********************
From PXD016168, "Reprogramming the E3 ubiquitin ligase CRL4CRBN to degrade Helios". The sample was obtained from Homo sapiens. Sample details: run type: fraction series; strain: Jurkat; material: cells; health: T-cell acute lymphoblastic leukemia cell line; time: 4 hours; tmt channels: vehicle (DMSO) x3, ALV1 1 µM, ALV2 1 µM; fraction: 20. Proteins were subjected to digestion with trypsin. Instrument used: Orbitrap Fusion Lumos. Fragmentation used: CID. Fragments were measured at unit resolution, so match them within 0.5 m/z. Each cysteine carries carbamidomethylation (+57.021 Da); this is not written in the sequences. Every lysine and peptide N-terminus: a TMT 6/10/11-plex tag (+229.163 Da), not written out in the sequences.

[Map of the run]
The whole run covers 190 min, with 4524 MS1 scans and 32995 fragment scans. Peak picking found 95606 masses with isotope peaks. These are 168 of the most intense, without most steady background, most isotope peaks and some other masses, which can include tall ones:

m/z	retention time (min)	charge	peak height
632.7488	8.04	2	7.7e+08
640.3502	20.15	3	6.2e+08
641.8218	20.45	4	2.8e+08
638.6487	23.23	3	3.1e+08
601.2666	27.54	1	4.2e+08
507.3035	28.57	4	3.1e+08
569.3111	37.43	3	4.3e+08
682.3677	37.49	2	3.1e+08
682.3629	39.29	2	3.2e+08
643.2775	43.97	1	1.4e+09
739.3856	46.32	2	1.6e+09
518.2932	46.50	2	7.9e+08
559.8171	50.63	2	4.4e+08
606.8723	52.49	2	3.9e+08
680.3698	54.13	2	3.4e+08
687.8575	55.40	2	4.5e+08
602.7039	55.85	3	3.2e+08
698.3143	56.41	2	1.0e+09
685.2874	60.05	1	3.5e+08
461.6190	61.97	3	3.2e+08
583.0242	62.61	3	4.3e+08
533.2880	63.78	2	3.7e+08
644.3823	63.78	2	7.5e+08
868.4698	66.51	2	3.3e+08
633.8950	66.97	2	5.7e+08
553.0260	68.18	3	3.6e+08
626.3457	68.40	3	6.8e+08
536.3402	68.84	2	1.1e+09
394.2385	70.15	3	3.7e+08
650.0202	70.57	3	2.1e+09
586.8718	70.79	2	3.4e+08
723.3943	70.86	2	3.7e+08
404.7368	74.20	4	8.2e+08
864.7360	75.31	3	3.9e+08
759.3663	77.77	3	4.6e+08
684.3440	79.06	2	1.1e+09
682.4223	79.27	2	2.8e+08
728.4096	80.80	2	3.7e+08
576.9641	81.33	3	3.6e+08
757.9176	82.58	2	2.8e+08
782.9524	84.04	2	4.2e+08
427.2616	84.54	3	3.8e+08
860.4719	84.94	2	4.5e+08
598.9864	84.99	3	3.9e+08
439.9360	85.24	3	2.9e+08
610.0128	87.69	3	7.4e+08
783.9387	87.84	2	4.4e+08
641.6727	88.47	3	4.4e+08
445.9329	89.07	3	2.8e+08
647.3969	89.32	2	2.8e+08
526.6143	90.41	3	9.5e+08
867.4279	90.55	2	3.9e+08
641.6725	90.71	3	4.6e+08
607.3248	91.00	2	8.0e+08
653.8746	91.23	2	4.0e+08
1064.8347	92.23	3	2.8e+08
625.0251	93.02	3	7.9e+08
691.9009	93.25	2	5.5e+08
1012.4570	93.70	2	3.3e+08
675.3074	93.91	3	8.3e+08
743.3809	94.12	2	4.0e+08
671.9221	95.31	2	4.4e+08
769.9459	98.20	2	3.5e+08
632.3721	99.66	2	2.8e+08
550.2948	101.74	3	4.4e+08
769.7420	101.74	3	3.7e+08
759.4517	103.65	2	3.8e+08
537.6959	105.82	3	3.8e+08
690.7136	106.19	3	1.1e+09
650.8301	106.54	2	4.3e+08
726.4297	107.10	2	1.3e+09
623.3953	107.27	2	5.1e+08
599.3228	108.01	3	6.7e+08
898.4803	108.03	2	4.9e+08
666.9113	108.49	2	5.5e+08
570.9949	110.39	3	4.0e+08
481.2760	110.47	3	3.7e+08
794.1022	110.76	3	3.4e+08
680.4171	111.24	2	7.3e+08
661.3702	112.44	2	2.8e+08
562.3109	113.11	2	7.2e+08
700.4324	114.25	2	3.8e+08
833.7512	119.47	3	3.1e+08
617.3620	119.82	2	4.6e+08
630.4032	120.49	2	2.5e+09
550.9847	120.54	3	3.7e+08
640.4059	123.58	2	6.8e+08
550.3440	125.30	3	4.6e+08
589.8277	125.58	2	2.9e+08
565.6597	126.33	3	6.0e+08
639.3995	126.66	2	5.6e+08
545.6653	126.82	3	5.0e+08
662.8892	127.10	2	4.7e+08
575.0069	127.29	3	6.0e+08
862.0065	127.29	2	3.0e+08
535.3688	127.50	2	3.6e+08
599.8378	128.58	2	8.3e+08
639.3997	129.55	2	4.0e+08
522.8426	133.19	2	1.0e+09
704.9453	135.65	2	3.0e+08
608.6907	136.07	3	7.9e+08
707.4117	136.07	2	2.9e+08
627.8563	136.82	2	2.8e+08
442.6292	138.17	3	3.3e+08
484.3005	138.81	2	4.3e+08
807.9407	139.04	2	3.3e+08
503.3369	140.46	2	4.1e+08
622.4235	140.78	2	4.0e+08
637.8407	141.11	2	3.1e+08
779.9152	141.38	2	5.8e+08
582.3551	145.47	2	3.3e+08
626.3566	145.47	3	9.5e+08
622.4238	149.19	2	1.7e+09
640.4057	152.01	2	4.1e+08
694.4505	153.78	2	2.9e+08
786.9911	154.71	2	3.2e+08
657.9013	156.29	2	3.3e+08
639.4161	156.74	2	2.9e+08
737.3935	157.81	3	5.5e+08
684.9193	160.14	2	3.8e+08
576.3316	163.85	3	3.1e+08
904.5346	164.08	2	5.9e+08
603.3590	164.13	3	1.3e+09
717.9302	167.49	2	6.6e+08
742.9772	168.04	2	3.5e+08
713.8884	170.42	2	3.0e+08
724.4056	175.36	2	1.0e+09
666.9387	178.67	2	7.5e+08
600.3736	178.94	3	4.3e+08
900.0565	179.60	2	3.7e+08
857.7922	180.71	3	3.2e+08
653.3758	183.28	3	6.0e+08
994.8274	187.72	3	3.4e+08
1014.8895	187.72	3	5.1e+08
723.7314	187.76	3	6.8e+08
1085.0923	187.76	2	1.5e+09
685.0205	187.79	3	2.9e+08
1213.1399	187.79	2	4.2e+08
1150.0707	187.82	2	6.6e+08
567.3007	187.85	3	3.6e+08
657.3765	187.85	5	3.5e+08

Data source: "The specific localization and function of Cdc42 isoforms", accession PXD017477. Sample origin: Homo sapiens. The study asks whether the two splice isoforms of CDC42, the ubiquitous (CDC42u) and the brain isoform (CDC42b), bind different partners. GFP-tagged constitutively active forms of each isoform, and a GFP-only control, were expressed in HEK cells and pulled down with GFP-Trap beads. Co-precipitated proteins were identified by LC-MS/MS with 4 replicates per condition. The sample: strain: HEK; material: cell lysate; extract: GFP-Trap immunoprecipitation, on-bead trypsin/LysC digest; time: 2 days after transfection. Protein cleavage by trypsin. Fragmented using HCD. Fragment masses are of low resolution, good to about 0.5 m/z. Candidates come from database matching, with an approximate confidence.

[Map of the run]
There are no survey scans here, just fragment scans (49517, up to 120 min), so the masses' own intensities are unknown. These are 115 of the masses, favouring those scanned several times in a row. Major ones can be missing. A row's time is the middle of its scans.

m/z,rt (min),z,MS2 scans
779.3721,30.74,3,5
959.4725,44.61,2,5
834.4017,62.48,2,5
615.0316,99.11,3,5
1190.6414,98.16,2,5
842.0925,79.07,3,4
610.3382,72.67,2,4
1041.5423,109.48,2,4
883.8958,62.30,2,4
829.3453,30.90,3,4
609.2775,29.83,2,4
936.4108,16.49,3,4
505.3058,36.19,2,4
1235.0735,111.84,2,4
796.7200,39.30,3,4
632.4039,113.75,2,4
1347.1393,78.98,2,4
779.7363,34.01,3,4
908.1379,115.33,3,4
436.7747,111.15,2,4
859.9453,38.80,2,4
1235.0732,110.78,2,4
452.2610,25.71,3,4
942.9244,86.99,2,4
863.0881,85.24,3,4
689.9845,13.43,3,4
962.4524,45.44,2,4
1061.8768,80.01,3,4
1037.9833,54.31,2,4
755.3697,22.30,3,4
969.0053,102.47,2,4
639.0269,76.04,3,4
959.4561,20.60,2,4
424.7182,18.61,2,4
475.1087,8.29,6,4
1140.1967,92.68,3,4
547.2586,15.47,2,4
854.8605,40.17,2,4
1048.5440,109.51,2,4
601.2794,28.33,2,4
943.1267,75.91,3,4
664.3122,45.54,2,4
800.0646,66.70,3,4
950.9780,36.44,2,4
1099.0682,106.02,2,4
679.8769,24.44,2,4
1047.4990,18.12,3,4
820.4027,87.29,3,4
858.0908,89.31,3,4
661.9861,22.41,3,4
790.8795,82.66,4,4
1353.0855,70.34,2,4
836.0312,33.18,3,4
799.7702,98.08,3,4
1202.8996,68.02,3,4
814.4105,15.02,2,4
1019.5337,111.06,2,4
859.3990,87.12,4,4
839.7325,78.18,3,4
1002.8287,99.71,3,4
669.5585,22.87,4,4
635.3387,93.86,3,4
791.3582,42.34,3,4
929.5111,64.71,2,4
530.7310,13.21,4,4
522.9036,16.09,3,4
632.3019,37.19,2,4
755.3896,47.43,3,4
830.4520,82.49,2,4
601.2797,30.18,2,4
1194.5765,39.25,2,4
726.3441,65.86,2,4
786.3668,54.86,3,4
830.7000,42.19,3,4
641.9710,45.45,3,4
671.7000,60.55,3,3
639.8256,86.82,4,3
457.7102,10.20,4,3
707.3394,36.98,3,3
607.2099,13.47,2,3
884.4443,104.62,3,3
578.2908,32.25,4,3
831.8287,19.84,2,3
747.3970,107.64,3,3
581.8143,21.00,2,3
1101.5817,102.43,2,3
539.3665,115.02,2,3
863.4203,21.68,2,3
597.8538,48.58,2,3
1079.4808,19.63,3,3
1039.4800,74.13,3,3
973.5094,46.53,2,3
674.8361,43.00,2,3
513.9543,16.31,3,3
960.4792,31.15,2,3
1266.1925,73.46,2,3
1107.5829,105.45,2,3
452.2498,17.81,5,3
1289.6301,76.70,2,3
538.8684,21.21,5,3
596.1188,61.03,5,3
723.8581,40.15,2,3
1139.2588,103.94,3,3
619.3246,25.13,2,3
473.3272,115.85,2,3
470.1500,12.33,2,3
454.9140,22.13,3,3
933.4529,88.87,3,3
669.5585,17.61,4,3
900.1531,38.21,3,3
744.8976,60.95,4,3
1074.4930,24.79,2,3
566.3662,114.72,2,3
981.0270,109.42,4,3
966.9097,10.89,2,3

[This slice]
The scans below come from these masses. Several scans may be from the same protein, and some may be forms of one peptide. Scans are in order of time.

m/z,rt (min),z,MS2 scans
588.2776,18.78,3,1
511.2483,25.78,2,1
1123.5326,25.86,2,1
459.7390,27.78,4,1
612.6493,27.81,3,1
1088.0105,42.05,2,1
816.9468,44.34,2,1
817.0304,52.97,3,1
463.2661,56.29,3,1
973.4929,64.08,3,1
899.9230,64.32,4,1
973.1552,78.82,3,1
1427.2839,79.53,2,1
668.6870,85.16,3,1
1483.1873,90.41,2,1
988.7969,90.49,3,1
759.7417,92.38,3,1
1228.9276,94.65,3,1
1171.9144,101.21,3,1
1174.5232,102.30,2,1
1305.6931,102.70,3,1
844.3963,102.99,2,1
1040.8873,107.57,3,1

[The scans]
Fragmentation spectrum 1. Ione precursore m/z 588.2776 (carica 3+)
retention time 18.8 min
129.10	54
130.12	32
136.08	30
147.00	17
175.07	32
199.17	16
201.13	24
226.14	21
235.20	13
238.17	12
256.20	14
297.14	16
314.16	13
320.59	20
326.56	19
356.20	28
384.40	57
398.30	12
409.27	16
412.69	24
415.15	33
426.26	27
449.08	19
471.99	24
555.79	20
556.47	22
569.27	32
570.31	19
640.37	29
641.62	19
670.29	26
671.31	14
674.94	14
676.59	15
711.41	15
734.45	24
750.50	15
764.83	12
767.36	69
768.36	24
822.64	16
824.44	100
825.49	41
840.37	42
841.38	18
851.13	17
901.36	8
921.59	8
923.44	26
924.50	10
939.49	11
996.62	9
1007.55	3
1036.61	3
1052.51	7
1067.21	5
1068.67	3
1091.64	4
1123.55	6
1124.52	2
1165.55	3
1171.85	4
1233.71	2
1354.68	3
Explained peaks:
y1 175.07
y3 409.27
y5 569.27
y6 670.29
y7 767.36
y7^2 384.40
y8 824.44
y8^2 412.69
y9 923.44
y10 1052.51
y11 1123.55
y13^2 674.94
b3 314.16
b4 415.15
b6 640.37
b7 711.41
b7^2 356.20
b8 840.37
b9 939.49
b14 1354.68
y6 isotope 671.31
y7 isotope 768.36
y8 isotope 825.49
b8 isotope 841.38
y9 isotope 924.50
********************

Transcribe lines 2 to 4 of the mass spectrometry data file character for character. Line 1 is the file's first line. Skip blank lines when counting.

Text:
[Map of the run]
The whole run covers 190 min, with 4524 MS1 scans and 32995 fragment scans. Peak picking found 95606 masses with isotope peaks. These are 168 of the most intense, without most steady background, most isotope peaks and some other masses, which can include tall ones:

m/z	retention time (min)	charge	peak height